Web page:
Table of Contents

The International Handbook of Gender and Poverty

The International Handbook of Gender and Poverty

Concepts, Research, Policy

Elgar original reference

Edited by Sylvia Chant

In the interests of contextualising (and nuancing) the multiple interrelations between gender and poverty, Sylvia Chant has gathered writings on diverse aspects of the subject from a range of disciplinary and professional perspectives, achieving extensive thematic as well as geographical coverage. This benchmark volume presents women’s and men’s experiences of gendered poverty with respect to a vast spectrum of intersecting issues including local to global economic transformations, family, age, ‘race’, migration, assets, paid and unpaid work, health, sexuality, human rights, and conflict and violence.

Chapter 78: Sweden to the Rescue? Fitting Brown Women into a Poverty Framework

Katja Jassey

Subjects: development studies, development studies, family and gender policy, geography, human geography, research methods in geography, law - academic, human rights, politics and public policy, human rights, social policy and sociology, family and gender policy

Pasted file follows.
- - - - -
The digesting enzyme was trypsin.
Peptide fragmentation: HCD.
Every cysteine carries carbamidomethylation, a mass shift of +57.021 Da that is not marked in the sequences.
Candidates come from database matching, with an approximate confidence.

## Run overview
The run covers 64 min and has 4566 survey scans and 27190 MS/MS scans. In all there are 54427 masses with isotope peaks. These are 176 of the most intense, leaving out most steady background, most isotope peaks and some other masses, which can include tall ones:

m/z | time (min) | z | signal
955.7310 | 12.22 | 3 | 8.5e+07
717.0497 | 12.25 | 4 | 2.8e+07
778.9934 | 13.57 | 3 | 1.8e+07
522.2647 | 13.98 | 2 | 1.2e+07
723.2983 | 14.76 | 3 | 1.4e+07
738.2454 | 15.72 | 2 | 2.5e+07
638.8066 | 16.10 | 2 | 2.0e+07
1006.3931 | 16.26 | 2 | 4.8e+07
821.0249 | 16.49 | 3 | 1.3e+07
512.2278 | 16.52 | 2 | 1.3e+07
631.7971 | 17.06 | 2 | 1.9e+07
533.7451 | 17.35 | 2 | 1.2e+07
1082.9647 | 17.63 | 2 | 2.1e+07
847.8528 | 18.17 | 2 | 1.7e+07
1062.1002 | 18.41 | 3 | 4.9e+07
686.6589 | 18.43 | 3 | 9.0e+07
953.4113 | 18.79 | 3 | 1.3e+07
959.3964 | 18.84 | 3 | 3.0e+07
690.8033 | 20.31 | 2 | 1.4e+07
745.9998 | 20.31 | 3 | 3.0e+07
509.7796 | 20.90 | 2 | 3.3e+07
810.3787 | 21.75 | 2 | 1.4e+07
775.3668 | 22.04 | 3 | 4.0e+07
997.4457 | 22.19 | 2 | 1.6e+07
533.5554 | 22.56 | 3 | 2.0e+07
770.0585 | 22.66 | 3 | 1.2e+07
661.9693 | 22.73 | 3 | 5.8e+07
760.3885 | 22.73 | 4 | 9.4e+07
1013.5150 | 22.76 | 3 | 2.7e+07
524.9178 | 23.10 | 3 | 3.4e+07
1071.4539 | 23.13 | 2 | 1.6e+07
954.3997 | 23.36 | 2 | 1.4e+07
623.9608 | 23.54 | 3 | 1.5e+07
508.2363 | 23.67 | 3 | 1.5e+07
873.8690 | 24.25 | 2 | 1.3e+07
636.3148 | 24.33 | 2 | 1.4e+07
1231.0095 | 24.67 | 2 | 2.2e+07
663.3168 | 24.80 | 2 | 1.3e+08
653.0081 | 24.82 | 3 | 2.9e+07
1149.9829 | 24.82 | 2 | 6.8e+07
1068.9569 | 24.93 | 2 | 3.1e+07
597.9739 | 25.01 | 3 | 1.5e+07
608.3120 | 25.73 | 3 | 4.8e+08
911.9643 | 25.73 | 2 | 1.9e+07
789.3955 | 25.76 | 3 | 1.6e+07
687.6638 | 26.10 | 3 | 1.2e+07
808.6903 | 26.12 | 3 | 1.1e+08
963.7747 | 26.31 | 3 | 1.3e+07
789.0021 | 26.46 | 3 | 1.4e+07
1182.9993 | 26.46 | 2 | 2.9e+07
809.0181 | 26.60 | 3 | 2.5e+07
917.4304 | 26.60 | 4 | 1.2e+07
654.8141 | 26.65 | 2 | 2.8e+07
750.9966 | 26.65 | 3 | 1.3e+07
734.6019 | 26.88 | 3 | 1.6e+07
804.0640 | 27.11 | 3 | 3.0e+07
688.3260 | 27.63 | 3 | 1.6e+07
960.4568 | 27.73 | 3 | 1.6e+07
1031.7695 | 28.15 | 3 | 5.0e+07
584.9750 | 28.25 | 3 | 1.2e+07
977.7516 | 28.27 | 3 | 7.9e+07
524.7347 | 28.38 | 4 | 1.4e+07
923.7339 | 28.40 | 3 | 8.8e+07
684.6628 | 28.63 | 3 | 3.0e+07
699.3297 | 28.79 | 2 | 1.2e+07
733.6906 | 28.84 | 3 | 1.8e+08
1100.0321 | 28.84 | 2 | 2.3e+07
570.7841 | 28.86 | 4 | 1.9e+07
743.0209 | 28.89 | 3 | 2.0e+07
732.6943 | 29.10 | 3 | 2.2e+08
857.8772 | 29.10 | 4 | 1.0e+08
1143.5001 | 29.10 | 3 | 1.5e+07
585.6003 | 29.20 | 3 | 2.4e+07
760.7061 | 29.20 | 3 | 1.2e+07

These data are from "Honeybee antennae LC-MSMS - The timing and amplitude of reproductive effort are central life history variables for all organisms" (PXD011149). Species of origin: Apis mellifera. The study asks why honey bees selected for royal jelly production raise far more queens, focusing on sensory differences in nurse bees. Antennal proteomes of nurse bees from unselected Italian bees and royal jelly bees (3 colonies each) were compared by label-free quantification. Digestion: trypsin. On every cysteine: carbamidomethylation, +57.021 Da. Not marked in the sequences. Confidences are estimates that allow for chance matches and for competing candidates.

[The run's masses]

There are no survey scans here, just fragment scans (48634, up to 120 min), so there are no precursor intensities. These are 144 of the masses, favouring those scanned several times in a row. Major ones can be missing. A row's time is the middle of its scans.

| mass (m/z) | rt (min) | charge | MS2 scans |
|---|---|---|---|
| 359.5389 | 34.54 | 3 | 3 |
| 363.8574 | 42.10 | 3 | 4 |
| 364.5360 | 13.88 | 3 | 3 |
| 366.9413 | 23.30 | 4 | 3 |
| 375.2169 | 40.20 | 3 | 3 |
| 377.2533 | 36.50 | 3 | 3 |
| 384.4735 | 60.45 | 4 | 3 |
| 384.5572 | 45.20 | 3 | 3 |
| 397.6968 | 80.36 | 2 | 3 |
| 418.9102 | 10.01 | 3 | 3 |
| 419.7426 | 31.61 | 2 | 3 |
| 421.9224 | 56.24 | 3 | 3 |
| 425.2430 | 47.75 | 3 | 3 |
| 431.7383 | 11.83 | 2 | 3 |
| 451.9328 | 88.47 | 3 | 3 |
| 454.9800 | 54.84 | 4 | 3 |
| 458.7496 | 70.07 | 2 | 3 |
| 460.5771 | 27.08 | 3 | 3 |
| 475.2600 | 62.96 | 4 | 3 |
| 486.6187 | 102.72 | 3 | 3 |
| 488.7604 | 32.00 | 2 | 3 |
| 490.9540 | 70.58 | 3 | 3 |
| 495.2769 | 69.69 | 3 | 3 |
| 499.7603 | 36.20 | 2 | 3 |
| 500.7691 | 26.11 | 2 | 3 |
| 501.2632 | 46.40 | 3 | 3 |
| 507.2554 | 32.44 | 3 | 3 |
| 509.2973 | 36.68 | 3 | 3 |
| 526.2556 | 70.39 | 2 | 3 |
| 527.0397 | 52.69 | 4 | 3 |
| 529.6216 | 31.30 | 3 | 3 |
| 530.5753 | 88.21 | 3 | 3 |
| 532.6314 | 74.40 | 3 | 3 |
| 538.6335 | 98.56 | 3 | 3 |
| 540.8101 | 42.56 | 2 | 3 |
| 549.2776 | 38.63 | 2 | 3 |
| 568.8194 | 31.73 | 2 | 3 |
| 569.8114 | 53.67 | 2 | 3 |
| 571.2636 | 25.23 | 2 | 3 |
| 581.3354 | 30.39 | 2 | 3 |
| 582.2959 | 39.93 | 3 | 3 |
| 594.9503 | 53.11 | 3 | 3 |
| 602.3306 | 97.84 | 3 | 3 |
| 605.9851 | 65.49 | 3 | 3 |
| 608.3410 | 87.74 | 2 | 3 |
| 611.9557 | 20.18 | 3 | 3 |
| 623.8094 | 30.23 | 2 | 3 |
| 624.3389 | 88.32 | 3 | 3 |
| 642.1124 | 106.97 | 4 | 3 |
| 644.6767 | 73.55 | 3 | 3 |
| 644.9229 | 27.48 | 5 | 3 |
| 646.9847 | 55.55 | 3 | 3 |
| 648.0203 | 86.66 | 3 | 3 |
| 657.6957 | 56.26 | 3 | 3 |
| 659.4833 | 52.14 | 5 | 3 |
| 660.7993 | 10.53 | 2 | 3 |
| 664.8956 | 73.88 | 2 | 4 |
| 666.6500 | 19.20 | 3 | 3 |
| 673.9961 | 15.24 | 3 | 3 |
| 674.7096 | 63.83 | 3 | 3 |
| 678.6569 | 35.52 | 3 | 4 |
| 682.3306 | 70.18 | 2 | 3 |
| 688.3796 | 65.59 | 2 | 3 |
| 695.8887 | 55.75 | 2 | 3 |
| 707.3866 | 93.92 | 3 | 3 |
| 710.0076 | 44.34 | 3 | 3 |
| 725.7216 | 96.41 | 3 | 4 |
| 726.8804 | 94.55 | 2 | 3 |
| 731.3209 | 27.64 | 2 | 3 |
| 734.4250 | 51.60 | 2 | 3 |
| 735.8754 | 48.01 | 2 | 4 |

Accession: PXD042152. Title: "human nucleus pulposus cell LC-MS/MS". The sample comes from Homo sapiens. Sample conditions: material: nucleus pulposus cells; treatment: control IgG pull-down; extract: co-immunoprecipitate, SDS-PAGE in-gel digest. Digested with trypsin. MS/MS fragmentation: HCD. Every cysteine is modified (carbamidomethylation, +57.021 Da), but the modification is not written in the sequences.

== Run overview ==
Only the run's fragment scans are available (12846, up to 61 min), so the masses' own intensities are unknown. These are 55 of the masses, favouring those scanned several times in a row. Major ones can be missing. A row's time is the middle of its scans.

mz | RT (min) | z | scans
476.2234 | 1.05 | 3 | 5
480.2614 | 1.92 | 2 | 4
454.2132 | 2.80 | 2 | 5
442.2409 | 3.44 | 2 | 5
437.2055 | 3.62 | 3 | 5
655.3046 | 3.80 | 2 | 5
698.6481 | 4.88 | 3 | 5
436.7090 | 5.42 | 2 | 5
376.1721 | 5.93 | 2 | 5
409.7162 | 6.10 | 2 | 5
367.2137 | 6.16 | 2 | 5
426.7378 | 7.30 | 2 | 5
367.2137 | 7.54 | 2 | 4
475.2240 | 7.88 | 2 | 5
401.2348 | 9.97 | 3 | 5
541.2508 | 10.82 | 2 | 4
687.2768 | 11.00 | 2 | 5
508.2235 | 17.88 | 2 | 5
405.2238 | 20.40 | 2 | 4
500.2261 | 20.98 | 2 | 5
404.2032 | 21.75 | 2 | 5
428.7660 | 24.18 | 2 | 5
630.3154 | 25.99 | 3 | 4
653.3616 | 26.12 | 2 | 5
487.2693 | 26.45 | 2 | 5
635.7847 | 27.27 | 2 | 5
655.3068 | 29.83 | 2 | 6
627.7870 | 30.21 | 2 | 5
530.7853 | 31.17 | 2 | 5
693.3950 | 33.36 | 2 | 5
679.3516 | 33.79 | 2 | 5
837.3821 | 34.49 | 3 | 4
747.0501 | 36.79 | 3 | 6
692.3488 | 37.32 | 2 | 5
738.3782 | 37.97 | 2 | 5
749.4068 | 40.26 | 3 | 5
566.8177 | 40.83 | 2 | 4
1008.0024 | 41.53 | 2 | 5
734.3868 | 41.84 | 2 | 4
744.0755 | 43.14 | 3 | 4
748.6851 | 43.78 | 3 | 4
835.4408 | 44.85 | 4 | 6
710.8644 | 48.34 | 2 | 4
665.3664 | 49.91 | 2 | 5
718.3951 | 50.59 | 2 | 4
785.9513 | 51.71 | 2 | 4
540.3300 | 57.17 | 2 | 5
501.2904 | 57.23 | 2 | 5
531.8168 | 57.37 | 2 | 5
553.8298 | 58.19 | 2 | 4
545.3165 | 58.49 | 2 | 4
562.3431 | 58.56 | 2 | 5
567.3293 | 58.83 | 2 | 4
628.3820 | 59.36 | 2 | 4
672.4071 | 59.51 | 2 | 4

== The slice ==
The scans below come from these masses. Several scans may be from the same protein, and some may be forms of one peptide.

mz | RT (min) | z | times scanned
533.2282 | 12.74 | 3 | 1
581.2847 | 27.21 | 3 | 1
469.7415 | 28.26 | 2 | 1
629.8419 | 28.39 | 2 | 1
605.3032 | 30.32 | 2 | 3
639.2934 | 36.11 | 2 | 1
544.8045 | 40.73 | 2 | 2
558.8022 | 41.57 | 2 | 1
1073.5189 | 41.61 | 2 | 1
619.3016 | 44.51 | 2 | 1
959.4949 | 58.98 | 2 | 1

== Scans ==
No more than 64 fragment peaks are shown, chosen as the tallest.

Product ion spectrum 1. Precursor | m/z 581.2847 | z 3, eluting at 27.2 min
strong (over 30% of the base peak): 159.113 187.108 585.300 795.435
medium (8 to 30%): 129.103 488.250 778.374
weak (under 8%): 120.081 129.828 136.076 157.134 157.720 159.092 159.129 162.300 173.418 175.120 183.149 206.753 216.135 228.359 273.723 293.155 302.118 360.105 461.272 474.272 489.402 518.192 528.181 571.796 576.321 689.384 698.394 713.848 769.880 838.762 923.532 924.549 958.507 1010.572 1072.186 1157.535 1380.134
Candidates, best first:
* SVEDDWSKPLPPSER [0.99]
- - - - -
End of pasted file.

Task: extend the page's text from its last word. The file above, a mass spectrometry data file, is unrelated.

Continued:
Katja Jassey Introduction For anyone working inside, outside or alongside Swedish development it soon becomes apparent that the Swedes take a pride in being gender-aware and international promoters of gender equality. Swedish development organisations at all levels are dominated by a very specific homogenous group, comprising persons with middle-class, liberal-leftist values, of Swedish ethnic origin, and often members of a so-called nuclear family. Hence, the only structural form of oppression and inequality that most of these people can personally relate to is gender, or sex. This is by no means unique in Europe. It is these people who get to frame some of the more dominant development discourses, who get to say who is deserving of aid and who is not. And in Sweden ‘women’ have held a frontrunner position for ages in terms of being deserving of aid. I have also taken part in these processes, shaped and carefully crafted out the words that would guide the Swedish International Development Agency (Sida) in its efforts to reduce poverty. As a bureaucrat working for the Swedish government’s aid agency I had at that time not yet fully grasped what makes up the fuel of a policy – the ingredients we need in order to motivate people into action. Together with my close colleagues, I somewhat naively thought that if we got the ‘facts’ right the policy would be able to lend some support and direction in terms of choices in the future, be it regarding approaches or what and whom to...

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